Teaching Hospitals Contest HHS Calculations For Medicaid Reimbursements

On Monday a complaint was filed in the District Court for the District of Columbia by fourteen teaching hospitals. They claimed that Xavier Becerra, in his role as the Secretary of Health and Human Services overseeing Medicare reimbursements, should alter policies that disincentivize hospitals from ensuring residents complete their training when it is not done in the initial residency period. 

The case concerns the payment formula used to reimburse teaching hospitals, which gives them a higher rate than non-teaching hospitals. Teaching hospitals provide an internship certification environment, known as residency, where newly graduated doctors gain the experiences necessary to properly treat patients, especially those with complex medical issues. The filing explained that providing this teaching environment requires funding, which the Department of Health and Human services and the statutory measures both acknowledge. 

This funding is provided by a factor known as the “Full Time Equivalent” factor (FTE) which is multiplied in the equation for reimbursement for Medicare payments. An adjustment to this factor can result in a significant reduction in the payment amounts, the hospitals explained.

The FTE is set at 1 point per resident that is being taught at the teaching hospital up to a number that is capped at the numbers that were set in 1996. However, not every resident completes their residency within the initial residency period. Any residents that take longer than that set period are only counted as “0.5” of a resident.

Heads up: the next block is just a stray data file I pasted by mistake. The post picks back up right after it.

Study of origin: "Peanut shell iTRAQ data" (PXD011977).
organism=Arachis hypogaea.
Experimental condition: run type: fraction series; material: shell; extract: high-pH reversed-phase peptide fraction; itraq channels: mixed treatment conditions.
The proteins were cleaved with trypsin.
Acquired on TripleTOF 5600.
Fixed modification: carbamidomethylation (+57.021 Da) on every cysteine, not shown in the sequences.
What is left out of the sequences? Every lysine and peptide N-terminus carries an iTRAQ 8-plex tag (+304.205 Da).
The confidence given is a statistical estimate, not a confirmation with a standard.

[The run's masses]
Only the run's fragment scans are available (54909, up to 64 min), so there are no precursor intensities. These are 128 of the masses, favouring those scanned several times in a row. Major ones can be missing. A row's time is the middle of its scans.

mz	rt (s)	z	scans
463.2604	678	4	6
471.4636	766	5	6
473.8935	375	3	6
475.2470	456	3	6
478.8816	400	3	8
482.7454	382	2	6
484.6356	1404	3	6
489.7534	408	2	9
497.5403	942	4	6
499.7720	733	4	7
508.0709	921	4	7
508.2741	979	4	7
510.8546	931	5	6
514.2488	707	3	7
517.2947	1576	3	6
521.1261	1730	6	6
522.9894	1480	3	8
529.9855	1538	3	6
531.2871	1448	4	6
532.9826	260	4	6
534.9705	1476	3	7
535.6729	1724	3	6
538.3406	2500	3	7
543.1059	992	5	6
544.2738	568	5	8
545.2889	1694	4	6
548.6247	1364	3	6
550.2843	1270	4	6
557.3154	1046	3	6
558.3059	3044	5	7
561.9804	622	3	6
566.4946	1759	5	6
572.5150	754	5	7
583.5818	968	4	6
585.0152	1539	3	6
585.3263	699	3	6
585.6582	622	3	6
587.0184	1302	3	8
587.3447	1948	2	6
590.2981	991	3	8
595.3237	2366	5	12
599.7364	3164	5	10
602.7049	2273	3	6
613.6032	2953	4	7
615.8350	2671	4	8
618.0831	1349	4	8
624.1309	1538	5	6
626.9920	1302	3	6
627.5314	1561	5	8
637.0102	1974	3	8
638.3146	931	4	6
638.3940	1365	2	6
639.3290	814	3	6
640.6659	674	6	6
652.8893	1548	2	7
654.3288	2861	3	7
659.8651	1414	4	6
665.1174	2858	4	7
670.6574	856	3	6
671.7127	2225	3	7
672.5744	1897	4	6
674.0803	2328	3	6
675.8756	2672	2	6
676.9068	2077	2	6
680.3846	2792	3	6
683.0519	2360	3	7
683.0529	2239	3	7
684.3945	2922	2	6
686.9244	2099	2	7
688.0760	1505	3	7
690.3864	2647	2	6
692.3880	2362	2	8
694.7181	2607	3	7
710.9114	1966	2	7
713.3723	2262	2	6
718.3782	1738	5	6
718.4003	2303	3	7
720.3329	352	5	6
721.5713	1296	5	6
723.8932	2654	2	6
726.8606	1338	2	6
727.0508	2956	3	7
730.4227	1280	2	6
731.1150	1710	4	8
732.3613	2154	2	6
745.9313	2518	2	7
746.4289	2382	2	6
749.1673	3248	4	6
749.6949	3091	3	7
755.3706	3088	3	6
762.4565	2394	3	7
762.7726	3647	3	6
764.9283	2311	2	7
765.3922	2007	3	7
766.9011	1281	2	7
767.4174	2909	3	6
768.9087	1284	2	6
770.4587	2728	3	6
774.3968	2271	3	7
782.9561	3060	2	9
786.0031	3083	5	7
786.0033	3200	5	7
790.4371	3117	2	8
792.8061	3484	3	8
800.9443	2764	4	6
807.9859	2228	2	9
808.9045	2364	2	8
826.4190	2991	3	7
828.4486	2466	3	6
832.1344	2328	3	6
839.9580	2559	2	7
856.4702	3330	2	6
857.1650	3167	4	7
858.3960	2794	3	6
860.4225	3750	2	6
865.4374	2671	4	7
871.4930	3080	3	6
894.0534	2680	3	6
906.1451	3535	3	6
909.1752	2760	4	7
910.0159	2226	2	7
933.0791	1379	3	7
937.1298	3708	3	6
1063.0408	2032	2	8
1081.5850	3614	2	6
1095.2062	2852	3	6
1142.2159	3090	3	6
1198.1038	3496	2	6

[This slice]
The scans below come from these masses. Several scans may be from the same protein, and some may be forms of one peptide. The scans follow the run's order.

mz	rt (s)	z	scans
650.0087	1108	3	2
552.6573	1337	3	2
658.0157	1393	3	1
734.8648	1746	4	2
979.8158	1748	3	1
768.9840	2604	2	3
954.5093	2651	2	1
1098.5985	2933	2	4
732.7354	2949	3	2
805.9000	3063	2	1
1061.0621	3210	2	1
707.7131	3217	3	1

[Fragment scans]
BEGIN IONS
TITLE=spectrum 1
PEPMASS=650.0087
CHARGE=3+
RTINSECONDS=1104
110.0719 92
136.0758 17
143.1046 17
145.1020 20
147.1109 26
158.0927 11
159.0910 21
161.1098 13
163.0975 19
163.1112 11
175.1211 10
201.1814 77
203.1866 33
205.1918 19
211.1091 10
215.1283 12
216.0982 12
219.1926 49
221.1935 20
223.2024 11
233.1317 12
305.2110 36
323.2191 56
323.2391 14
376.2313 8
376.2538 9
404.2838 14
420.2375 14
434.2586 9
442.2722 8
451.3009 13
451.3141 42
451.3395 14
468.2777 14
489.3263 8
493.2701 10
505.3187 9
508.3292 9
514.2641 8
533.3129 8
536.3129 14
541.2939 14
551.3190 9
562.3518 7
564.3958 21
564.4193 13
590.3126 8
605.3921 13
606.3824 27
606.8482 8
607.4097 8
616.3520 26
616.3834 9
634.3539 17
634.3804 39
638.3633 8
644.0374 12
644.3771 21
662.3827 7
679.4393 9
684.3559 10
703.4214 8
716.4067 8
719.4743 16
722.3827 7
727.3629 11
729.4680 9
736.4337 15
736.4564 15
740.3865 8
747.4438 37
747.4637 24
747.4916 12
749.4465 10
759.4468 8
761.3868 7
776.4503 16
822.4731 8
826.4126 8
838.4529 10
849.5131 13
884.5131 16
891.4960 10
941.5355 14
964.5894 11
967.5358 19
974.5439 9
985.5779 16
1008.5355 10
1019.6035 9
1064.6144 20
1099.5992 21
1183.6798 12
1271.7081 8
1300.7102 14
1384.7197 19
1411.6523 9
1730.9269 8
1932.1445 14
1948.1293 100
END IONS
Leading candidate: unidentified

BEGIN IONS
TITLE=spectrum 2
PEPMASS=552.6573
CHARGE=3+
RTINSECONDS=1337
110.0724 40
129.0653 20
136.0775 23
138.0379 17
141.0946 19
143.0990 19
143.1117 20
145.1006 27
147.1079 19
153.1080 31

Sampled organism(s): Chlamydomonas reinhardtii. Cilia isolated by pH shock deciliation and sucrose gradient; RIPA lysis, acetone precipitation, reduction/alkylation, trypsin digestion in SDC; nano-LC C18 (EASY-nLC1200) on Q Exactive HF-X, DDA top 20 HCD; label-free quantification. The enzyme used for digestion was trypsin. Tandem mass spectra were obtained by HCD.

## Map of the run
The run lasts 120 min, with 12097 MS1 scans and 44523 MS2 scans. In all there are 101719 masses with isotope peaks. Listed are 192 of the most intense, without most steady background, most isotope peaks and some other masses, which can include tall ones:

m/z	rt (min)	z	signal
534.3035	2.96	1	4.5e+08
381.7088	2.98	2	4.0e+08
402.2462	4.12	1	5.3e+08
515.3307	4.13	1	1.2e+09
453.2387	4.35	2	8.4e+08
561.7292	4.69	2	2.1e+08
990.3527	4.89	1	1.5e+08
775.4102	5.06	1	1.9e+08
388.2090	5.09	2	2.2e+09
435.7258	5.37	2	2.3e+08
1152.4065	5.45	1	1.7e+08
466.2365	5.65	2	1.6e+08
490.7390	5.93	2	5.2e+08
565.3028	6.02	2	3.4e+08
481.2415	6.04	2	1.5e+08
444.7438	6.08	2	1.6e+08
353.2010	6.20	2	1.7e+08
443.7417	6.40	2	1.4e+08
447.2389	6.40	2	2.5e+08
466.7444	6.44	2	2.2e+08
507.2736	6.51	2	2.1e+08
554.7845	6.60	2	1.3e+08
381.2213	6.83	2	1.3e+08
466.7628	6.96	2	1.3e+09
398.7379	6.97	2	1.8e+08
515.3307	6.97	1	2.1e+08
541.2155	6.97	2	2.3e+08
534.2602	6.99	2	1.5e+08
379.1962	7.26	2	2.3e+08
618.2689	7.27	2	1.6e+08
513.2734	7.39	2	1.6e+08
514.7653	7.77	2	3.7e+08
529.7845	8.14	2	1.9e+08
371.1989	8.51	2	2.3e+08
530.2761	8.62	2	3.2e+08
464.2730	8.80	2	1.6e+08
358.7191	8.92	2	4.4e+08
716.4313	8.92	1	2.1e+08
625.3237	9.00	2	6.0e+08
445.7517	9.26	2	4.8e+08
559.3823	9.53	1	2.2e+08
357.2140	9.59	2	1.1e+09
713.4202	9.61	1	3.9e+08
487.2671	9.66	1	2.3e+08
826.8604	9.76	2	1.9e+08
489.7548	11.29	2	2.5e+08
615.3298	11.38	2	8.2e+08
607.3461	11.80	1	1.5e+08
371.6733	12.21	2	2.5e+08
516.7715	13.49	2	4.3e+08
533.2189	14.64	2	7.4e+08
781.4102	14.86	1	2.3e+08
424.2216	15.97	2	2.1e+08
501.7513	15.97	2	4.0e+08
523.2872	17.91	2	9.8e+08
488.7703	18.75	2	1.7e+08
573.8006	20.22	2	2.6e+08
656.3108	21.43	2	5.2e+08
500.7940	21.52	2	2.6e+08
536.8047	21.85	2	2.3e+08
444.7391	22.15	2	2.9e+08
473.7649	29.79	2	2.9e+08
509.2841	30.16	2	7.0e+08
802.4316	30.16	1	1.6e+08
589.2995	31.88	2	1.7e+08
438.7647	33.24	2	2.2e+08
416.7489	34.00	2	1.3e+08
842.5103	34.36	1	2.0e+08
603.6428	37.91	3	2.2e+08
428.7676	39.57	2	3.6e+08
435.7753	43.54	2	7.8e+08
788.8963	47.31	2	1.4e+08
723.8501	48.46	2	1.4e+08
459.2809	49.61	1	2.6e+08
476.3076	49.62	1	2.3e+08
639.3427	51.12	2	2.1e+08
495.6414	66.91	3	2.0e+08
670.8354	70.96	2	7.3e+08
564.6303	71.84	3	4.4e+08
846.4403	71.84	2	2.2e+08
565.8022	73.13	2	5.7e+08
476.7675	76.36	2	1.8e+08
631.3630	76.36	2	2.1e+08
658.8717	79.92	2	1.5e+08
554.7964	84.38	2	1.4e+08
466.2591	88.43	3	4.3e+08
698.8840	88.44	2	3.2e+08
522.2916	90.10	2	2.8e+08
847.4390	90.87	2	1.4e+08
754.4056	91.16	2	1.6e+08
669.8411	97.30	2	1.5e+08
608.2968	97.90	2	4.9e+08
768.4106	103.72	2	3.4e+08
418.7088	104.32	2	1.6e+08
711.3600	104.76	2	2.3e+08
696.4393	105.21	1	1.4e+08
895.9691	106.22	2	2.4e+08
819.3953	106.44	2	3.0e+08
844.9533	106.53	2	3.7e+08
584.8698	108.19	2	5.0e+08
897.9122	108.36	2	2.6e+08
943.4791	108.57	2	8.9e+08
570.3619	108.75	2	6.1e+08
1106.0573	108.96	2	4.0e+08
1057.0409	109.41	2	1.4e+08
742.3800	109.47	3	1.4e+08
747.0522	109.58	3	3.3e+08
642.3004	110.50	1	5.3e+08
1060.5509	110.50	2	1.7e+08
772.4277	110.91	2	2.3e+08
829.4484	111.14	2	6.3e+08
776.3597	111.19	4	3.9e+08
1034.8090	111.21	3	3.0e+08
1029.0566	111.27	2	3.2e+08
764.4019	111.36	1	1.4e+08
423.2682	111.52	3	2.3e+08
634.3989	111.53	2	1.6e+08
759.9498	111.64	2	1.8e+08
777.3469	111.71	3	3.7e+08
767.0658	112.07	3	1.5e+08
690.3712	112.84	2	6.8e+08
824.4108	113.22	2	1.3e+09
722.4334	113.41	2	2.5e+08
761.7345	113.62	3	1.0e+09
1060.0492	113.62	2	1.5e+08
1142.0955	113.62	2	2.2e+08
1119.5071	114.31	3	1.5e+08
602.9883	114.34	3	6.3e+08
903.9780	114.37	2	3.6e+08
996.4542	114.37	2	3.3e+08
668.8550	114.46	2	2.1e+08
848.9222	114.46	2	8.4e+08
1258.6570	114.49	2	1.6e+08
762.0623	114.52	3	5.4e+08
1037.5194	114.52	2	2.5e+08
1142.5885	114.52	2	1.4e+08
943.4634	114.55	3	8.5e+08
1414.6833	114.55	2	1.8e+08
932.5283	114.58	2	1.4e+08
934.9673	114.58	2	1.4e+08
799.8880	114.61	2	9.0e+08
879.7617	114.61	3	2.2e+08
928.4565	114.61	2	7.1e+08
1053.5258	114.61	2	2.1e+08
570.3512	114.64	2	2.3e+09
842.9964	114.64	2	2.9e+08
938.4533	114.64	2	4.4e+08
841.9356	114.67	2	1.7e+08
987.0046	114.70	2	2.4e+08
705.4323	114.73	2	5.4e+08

The Plaintiffs argued that statute 42 U.S.C. § 1395ww(h)(4)(F) allows for an unweighted count of the residents up to the statutory cap, which would essentially count all residents within their initial residency period without penalizing the facility for having the longer term residents. However, the regulation at 42 C.F.R. § 413.79(c)(2)(iii) indicates that the calculation should include a weighted count of the residents, which has a greater impact on the residents that are only counted at 0.5 instead of at 1. 

The plaintiffs alleged that this penalty runs counter to public policy as it encourages teaching hospitals to release doctors from their residency prior to completing the training. They asked the court to rule that the regulation including a weighted count is “arbitrary, capricious, an abuse of discretion, and contrary to statutory law, and is, therefore, invalid.” Additionally, the training hospitals asked the court to forbid the defendant from using the weighted calculation. 

The plaintiffs are represented by the firm of Powers, Pyles, Sutter & Verville.